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The death penalty, explained

To better understand the complexities of the death penalty, here are terms to know related to the death penalty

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Artist rendering of Roy Englert, who argued on behalf of Kentucky in the death penalty lethal injection case before the Supreme Court.

This artist rendering shows Roy Englert, who argued on behalf of the state of Kentucky in the death penalty lethal injection case, before the Supreme Court in Washington, Monday, Jan. 7, 2007.

Dana Verkouteren, Associated Press

The death penalty, also known as capital punishment, is reserved in the United States for especially heinous crimes. Different states have different regulations around the death penalty, but broadly speaking, it refers to the state executing someone who is convicted of a capital offense — typically murder.

According to ABC News, Alabama is pausing executions after its third botched lethal injection. Alabama Gov. Kay Ivey asked for an examination of the capital punishment system after the state was unable to put Kenneth Smith to death.

To better understand the complexities of the death penalty, here are terms to know related to the death penalty, as well as which states have the death penalty, common arguments for the death penalty and arguments against it.

Terms to know related to the death penalty

The death penalty has a specific vocabulary associated with it. Here are some of the common terms related to the death penalty and what they mean.

Capital punishment: Capital punishment has the same meaning as death penalty. According to Cornell University, it refers to when a person is sentenced to death for a crime that they have committed. In the U.S., capital punishment is not available as a sentence for the vast majority of crimes.

Death row: Death row refers to when a person has been sentenced to death, but is incarcerated before they are executed. According to Death Penalty Info, individuals can remain on death row for several years — the average is a little over a decade. The appeal process can lengthen the time a person spends on death row.

Execution: Execution refers to when the state carries out the death penalty and kills a person convicted of a crime. According to CNN, a person can be killed by lethal injection, hanging, firing squad or electrocution. In the U.S., the most common form of execution is by lethal injection.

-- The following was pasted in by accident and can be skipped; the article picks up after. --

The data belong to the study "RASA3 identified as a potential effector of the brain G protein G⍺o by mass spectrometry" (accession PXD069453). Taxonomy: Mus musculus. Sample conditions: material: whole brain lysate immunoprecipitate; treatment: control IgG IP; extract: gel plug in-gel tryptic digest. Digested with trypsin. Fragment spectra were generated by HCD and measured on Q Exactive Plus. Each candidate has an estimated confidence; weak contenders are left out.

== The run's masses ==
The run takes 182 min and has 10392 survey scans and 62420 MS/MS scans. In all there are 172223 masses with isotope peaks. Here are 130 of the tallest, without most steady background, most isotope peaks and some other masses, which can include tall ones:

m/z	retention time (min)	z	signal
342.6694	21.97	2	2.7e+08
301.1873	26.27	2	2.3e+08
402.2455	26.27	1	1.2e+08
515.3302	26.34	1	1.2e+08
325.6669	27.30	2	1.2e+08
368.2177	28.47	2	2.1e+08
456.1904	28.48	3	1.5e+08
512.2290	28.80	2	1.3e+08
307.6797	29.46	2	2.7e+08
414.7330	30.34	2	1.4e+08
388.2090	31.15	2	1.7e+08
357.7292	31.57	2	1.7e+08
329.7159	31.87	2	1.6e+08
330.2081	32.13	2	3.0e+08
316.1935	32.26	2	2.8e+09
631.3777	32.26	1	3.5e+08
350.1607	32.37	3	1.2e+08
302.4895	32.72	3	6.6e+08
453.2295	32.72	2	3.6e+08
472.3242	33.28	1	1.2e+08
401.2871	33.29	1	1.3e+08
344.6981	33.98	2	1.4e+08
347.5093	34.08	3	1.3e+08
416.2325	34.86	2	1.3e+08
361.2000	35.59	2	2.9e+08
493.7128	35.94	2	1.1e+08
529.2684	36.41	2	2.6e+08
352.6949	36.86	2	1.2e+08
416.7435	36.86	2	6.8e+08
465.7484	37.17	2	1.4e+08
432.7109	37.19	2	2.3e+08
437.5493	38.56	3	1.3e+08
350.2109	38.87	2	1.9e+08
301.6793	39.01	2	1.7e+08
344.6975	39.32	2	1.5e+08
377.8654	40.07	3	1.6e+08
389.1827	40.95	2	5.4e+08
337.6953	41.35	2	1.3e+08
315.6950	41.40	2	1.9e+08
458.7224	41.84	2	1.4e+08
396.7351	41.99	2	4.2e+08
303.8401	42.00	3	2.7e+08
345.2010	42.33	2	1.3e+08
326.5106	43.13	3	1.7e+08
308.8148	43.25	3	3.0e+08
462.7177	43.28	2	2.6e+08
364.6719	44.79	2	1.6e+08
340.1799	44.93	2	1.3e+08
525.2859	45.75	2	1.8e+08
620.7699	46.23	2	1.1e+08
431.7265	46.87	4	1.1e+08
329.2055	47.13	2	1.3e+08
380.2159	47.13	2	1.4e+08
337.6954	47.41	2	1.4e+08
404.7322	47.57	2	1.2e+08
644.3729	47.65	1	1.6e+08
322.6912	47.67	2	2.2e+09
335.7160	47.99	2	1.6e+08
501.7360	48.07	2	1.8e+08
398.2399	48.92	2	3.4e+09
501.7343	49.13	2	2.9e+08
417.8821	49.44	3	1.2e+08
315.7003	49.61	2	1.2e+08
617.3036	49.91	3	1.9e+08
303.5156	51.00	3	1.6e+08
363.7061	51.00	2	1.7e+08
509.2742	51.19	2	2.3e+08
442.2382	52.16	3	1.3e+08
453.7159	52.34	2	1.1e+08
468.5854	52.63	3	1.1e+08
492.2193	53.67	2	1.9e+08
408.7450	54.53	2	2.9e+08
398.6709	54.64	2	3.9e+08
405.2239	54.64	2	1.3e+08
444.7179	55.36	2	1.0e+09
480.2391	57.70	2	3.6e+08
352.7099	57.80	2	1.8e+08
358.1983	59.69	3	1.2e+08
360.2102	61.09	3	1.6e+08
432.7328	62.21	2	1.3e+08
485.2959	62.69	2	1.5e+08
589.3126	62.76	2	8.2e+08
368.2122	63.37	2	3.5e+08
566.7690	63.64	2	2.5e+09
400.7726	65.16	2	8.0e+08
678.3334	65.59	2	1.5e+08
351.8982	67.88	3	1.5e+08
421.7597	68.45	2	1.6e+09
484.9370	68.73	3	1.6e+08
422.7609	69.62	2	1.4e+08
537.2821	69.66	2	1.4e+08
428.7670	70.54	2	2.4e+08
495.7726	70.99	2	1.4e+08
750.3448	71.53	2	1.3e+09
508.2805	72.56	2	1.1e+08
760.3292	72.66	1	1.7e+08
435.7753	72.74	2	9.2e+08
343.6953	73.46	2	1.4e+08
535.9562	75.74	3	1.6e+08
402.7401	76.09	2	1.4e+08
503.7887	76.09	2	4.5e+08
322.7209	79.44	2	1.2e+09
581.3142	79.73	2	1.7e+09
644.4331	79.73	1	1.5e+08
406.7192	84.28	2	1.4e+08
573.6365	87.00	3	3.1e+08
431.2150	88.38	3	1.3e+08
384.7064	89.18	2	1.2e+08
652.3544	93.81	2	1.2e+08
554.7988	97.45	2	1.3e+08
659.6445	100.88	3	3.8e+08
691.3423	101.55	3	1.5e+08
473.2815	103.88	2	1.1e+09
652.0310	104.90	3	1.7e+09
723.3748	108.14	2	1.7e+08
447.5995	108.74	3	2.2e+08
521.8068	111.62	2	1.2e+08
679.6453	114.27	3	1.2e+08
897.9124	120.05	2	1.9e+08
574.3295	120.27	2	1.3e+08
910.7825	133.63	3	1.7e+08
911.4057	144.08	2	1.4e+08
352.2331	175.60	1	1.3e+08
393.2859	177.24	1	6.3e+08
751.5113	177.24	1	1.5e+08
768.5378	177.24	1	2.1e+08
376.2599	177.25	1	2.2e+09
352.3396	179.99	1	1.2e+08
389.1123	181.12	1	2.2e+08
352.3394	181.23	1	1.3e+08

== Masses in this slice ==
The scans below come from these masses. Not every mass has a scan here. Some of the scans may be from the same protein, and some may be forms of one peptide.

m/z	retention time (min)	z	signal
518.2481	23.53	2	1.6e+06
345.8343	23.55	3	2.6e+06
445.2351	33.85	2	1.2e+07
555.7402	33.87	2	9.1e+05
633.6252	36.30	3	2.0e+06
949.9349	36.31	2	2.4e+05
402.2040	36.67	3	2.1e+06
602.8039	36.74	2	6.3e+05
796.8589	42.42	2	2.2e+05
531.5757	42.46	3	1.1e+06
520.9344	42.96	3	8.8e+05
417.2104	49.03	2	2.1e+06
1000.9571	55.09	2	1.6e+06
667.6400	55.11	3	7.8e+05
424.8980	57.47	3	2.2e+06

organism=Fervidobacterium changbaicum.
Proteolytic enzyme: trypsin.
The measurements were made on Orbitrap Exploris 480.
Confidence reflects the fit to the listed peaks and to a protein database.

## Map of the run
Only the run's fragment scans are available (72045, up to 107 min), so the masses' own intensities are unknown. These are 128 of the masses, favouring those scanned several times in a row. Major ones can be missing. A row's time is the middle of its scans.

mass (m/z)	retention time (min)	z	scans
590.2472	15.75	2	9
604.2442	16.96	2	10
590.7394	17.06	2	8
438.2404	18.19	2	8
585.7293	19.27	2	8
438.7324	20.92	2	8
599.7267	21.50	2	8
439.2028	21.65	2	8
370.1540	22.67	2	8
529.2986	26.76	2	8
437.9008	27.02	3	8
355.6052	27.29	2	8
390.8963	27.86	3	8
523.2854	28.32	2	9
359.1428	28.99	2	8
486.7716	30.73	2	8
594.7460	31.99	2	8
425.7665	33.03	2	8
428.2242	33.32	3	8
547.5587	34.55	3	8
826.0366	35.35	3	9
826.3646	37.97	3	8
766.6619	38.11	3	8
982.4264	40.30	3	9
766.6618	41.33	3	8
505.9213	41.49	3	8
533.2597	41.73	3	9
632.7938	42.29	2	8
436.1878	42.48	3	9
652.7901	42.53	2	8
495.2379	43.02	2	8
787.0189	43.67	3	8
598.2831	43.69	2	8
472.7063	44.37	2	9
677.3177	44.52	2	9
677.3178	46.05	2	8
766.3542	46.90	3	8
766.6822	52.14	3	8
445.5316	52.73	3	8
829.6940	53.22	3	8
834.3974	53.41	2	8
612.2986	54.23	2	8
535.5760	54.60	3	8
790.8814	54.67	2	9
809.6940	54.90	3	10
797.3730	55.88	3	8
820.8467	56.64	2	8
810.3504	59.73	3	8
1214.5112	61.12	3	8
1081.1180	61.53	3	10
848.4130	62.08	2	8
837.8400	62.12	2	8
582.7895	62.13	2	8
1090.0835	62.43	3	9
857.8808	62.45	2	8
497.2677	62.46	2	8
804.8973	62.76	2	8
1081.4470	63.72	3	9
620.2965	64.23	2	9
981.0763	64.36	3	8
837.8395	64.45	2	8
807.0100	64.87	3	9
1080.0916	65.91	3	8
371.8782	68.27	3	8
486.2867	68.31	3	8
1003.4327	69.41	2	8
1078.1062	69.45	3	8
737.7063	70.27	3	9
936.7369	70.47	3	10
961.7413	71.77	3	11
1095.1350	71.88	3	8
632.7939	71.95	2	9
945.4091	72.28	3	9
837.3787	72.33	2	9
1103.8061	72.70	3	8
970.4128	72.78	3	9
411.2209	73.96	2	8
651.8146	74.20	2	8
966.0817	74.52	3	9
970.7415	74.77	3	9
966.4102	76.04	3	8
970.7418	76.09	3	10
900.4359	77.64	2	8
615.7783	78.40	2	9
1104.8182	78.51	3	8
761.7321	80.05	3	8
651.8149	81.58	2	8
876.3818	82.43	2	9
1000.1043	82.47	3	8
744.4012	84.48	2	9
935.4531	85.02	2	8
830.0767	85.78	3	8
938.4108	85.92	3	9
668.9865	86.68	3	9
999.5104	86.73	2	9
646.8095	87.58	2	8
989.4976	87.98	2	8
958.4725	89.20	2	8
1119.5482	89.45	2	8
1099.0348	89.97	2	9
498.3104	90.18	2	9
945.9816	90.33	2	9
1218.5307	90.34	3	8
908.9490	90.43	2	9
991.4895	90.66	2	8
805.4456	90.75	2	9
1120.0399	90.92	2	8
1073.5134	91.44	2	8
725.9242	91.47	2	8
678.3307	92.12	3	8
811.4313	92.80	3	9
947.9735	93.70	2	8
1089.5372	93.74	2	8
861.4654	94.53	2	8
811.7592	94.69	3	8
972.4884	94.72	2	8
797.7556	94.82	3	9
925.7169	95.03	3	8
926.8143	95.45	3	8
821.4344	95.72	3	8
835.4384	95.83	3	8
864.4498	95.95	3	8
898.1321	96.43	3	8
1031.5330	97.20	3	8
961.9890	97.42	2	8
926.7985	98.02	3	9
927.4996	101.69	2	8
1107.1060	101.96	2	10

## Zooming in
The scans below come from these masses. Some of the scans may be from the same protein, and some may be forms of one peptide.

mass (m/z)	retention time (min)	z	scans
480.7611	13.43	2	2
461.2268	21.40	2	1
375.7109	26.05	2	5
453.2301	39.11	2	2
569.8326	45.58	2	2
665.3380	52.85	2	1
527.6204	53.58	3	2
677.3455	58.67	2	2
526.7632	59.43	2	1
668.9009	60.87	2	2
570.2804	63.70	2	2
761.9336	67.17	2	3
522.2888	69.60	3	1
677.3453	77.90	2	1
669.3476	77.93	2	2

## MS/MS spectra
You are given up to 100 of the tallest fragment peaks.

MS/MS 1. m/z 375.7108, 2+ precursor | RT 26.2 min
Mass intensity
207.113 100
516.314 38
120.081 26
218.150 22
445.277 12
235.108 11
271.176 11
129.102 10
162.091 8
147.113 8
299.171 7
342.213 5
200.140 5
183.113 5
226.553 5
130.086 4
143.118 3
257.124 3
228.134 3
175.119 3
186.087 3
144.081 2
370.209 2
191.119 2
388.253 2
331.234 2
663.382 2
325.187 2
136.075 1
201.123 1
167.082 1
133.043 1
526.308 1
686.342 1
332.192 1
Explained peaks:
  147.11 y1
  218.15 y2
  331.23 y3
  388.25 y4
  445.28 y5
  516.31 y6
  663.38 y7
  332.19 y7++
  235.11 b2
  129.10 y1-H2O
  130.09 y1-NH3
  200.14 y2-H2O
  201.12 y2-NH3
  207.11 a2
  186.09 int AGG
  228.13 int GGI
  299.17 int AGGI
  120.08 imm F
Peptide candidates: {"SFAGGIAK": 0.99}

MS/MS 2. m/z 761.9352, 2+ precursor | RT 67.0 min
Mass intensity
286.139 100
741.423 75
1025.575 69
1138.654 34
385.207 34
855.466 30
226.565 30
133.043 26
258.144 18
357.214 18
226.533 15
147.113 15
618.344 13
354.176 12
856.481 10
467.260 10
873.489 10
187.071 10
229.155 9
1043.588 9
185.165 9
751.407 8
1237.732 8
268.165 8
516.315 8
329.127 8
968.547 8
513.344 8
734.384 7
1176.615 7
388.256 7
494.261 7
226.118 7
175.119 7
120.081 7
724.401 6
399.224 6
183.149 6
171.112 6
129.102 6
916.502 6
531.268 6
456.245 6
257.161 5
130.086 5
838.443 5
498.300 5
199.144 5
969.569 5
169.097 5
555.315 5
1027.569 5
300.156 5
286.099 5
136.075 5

Capital offense: According to Cornell University, a capital offense is a crime that can potentially be punished by the death penalty. While murder is the most well-known capital offense, some states have individual regulations that include other crimes like capital drug-trafficking or terrorism.

Which states have the death penalty?

According to the nonprofit Death Penalty Information Center, 27 states have the death penalty and 23 do not.

States with the death penalty: Alabama, Arizona, Arkansas, California, Florida, Georgia, Idaho, Indiana, Kansas, Kentucky, Louisiana, Mississippi, Missouri, Montana, Nebraska, Nevada, North Carolina, Ohio, Oklahoma, Oregon, Pennsylvania, South Carolina, South Dakota, Tennessee, Texas, Utah and Wyoming.

California, Oregon and Pennsylvania currently have a moratorium or temporary prohibition on executions.

States without the death penalty: Alaska, Colorado, Connecticut, Delaware, Hawaii, Illinois, Iowa, Maine, Maryland, Massachusetts, Michigan, Minnesota, New Hampshire, New Jersey, New Mexico, New York, North Dakota, Rhode Island, Vermont, Virginia, Washington, West Virginia and Wisconsin.

Arguments for the death penalty

Britannica glosses the arguments for the death penalty.

  • Some consider the death penalty a deterrent against further violent crime.
  • Some see the death penalty as more humane than forcing a person to spend their life in prison without parole.
  • Some argue that “an eye for an eye” is a moral form of justice.
  • Some believe that the death penalty offers closure to families.

Arguments against the death penalty

Britannica also glosses the arguments against the death penalty.

  • Some see the death penalty as not substantially deterring violent crime.
  • Some consider the death penalty a less humane punishment than prison.
  • Some argue that “killing is killing” and that the death penalty shouldn’t be treated as an acceptable form of killing.
  • Some believe that the death penalty has the potential of harming innocent people — therefore, we shouldn’t do it.